Boulder Nonlinear Systems awarded multiple NASA contracts to bring new capabilities to aerial and space-based platforms
LAFAYETTE, Colorado | July 14, 2015
Boulder Nonlinear Systems (BNS) is pleased to announce two Phase I awards from NASA. These include the development of a holographic optical trapping (HOT) module for the International Space Station (ISS) and the development of low size, weight, and power (SWaP) 3D wind sensor system for unmanned aerial vehicles (UAVs).
Optical trapping systems, also called laser tweezers, use focused laser beams as micromanipulation tools, with laser beams able to trap transparent microparticles at their focus. Holographic optical trapping (HOT) uses a liquid crystal spatial light modulator (SLM) to transform a single input beam into hundreds of independently steerable beams, allowing users to position trapped particles in arrays or other complex 3D structures.
Colloidal research on the ISS, which studies the behavior of suspensions of microparticles in microgravity, can benefit greatly from the ability to place colloidal particles in arbitrary starting configurations, and from the ability to apply forces to individual particles. HOT also has applications in biological research, such as probing the health of a single cell by using optical forces to stretch its cell membrane. “We’re excited to be working on sending holographic optical trapping into orbit for the first time,” says Dr. Janelle Shane, lead scientist on this project. “And we’re looking forward to the new science that this system will enable.”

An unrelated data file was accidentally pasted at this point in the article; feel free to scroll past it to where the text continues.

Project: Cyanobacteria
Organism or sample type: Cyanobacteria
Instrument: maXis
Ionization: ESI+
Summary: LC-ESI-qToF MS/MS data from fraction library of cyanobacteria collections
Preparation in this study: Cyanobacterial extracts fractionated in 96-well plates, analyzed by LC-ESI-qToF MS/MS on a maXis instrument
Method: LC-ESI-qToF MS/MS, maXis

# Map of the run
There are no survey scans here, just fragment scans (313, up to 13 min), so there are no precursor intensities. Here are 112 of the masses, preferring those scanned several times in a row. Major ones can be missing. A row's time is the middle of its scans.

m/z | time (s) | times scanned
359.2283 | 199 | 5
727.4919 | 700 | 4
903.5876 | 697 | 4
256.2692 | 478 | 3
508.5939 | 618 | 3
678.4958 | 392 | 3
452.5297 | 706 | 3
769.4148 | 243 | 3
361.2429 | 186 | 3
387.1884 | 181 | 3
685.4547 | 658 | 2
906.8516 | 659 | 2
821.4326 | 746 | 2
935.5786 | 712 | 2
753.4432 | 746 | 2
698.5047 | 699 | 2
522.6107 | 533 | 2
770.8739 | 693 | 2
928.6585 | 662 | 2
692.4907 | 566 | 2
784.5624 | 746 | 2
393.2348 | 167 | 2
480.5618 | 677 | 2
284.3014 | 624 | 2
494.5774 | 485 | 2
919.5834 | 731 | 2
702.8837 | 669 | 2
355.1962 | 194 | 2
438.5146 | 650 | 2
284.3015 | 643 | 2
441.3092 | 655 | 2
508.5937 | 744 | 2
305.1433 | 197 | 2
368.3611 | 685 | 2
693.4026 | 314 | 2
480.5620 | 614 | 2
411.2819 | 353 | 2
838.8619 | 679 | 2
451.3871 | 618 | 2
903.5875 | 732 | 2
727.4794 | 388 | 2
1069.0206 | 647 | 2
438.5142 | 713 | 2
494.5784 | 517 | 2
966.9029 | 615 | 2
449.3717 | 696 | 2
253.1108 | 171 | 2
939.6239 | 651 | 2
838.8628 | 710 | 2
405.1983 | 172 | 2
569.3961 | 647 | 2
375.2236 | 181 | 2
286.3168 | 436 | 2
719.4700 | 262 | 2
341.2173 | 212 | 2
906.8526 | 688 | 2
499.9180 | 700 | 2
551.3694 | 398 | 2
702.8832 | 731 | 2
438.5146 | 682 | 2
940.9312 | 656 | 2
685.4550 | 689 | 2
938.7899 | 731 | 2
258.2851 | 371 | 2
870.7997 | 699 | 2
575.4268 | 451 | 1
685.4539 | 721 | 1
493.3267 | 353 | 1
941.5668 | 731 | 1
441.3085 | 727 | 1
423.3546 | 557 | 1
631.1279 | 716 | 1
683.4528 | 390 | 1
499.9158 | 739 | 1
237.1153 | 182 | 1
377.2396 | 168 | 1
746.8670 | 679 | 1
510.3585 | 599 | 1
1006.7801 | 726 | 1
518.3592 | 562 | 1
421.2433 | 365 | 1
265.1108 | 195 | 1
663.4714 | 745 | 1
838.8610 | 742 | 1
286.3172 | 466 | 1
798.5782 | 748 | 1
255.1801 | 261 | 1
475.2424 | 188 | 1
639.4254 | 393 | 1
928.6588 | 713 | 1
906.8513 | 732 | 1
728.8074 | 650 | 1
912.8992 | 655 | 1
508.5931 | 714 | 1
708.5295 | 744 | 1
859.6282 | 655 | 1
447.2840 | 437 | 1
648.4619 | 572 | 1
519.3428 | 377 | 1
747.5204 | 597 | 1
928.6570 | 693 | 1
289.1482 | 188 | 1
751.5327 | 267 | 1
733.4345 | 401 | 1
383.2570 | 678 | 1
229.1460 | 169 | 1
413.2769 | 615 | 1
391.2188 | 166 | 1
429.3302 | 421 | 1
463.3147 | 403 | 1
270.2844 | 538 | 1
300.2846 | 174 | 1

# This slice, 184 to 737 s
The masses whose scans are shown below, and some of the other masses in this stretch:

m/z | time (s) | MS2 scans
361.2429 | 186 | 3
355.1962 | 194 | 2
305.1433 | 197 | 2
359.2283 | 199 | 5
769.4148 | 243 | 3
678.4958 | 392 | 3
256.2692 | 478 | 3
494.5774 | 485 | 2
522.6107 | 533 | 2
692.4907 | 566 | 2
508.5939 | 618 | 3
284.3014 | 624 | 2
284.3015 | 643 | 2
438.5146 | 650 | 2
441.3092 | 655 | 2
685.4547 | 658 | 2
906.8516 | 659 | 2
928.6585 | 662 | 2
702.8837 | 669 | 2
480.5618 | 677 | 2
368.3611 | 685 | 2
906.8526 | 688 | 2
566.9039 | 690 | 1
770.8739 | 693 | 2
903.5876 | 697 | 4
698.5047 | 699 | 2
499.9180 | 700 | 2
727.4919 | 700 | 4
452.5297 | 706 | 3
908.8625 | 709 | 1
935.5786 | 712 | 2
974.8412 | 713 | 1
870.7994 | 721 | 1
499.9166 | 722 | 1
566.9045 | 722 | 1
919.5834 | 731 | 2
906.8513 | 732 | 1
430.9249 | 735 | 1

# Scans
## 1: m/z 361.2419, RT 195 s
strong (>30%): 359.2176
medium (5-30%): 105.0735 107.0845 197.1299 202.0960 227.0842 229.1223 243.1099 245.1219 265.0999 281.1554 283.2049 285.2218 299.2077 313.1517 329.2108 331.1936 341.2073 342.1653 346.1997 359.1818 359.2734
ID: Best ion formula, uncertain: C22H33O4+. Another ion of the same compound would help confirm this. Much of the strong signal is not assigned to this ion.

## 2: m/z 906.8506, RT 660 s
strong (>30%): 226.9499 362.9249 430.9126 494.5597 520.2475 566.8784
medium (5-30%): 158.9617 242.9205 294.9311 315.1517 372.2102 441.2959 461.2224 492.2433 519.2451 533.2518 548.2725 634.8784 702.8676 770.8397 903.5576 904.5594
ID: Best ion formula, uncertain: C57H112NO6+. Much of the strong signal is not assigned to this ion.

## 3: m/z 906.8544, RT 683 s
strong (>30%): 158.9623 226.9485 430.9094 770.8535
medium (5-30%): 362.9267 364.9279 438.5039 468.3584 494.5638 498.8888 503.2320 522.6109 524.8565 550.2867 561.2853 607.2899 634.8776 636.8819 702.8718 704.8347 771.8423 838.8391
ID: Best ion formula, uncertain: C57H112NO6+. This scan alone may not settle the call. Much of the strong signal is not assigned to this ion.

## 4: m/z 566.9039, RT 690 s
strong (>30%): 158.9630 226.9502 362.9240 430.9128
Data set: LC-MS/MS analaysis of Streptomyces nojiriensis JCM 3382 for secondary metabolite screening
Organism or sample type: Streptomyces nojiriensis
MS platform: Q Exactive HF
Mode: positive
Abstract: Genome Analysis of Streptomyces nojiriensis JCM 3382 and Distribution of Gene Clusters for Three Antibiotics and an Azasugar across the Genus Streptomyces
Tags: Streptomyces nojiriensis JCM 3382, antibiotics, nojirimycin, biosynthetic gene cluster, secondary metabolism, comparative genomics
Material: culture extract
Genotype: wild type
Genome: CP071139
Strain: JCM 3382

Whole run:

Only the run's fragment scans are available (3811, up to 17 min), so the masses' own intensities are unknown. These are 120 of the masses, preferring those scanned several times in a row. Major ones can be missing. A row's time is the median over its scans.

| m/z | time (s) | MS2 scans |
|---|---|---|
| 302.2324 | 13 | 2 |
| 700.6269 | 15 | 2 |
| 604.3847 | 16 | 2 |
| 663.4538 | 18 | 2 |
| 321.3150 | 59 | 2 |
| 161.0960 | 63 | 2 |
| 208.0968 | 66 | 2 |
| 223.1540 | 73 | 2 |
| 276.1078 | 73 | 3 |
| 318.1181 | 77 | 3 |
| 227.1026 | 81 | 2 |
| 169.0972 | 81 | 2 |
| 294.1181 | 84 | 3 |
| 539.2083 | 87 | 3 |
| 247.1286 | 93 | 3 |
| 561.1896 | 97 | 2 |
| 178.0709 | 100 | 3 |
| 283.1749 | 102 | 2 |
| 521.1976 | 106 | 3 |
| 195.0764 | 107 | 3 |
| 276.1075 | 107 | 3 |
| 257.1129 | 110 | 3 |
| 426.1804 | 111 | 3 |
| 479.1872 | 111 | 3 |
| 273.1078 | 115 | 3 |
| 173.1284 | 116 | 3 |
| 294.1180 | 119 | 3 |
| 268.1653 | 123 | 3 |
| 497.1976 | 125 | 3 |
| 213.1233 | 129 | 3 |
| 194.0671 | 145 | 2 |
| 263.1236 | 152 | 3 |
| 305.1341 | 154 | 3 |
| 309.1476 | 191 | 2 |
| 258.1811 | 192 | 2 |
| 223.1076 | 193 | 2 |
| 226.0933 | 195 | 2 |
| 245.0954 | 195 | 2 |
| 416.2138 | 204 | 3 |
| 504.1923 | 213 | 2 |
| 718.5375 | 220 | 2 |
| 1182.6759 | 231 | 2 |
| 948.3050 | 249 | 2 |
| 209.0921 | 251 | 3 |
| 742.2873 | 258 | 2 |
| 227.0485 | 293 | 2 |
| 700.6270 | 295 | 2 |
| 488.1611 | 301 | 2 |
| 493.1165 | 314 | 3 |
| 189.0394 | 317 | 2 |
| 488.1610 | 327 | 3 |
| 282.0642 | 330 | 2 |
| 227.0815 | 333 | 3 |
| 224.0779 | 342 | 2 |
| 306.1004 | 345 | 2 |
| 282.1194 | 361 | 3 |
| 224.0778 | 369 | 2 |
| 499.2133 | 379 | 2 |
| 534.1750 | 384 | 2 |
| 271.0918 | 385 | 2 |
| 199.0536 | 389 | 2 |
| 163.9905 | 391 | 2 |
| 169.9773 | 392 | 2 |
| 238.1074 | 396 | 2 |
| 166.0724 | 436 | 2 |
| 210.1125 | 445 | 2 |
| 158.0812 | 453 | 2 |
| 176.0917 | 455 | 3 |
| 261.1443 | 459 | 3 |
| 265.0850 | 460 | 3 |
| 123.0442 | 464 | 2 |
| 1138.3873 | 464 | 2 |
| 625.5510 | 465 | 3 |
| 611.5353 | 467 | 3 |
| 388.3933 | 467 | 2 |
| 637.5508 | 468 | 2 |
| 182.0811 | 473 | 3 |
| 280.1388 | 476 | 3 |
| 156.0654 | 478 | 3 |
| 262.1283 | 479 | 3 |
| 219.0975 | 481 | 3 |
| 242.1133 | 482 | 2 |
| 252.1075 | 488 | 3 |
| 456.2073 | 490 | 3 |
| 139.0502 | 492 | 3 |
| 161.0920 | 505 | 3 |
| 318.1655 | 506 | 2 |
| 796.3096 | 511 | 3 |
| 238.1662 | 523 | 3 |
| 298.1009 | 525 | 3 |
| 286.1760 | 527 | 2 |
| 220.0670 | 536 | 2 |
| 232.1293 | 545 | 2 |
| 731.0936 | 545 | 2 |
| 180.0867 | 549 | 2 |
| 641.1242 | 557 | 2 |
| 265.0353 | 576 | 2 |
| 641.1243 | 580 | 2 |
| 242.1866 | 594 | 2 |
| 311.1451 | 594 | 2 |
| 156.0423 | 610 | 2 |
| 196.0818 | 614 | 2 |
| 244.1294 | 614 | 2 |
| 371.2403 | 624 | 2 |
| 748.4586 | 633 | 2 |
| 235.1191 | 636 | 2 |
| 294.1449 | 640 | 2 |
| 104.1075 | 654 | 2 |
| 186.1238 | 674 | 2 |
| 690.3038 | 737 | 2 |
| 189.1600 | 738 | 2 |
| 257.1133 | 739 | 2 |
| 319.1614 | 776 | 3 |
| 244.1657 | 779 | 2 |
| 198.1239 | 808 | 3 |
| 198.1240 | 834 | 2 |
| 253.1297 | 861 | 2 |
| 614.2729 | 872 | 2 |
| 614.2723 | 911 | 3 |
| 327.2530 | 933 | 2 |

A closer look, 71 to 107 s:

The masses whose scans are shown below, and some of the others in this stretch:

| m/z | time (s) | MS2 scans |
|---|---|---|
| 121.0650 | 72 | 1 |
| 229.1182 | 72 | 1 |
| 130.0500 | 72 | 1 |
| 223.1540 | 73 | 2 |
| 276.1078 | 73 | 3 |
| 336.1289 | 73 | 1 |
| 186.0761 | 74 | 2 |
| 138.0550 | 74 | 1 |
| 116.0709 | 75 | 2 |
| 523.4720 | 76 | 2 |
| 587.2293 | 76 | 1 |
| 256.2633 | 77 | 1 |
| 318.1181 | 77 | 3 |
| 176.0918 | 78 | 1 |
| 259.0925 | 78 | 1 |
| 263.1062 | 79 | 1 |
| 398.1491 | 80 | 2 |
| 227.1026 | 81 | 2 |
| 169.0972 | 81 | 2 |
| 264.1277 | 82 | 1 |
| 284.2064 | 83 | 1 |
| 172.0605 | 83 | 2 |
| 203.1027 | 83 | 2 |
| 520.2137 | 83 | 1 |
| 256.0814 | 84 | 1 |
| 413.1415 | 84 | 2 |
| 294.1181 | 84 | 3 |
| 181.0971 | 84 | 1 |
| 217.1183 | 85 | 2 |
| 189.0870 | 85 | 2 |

In the second project, BNS will leverage its patented non-mechanical beam steering technology, liquid crystal polarization gratings (LCPGs), to provide low-SWaP beam steering for airborne Doppler lidar systems. When Doppler lidar measurements of airborne aerosol particles are made along multiple lines-of-sight, the 3D wind vector can be recovered within the measured volume. These wind measurements are crucial for our understanding of climate processes and are useful in detection of hazardous wind conditions. The proposed LCPG-based system aims to reduce the mass and power consumption of the beam scanner by 80× and 6500×, respectively, in comparison to NASA’s current airborne Doppler lidar platforms.
“The airborne 3D wind sensor project is a perfect application of the LCPG technology,” says Principal Investigator Steve Serati. “The project highlights the low-SWaP capabilities of this beam steering modality while enabling us to further characterize and develop the LCPGs for sensitive lidar applications. This then benefits our other customers in the lidar field as well.”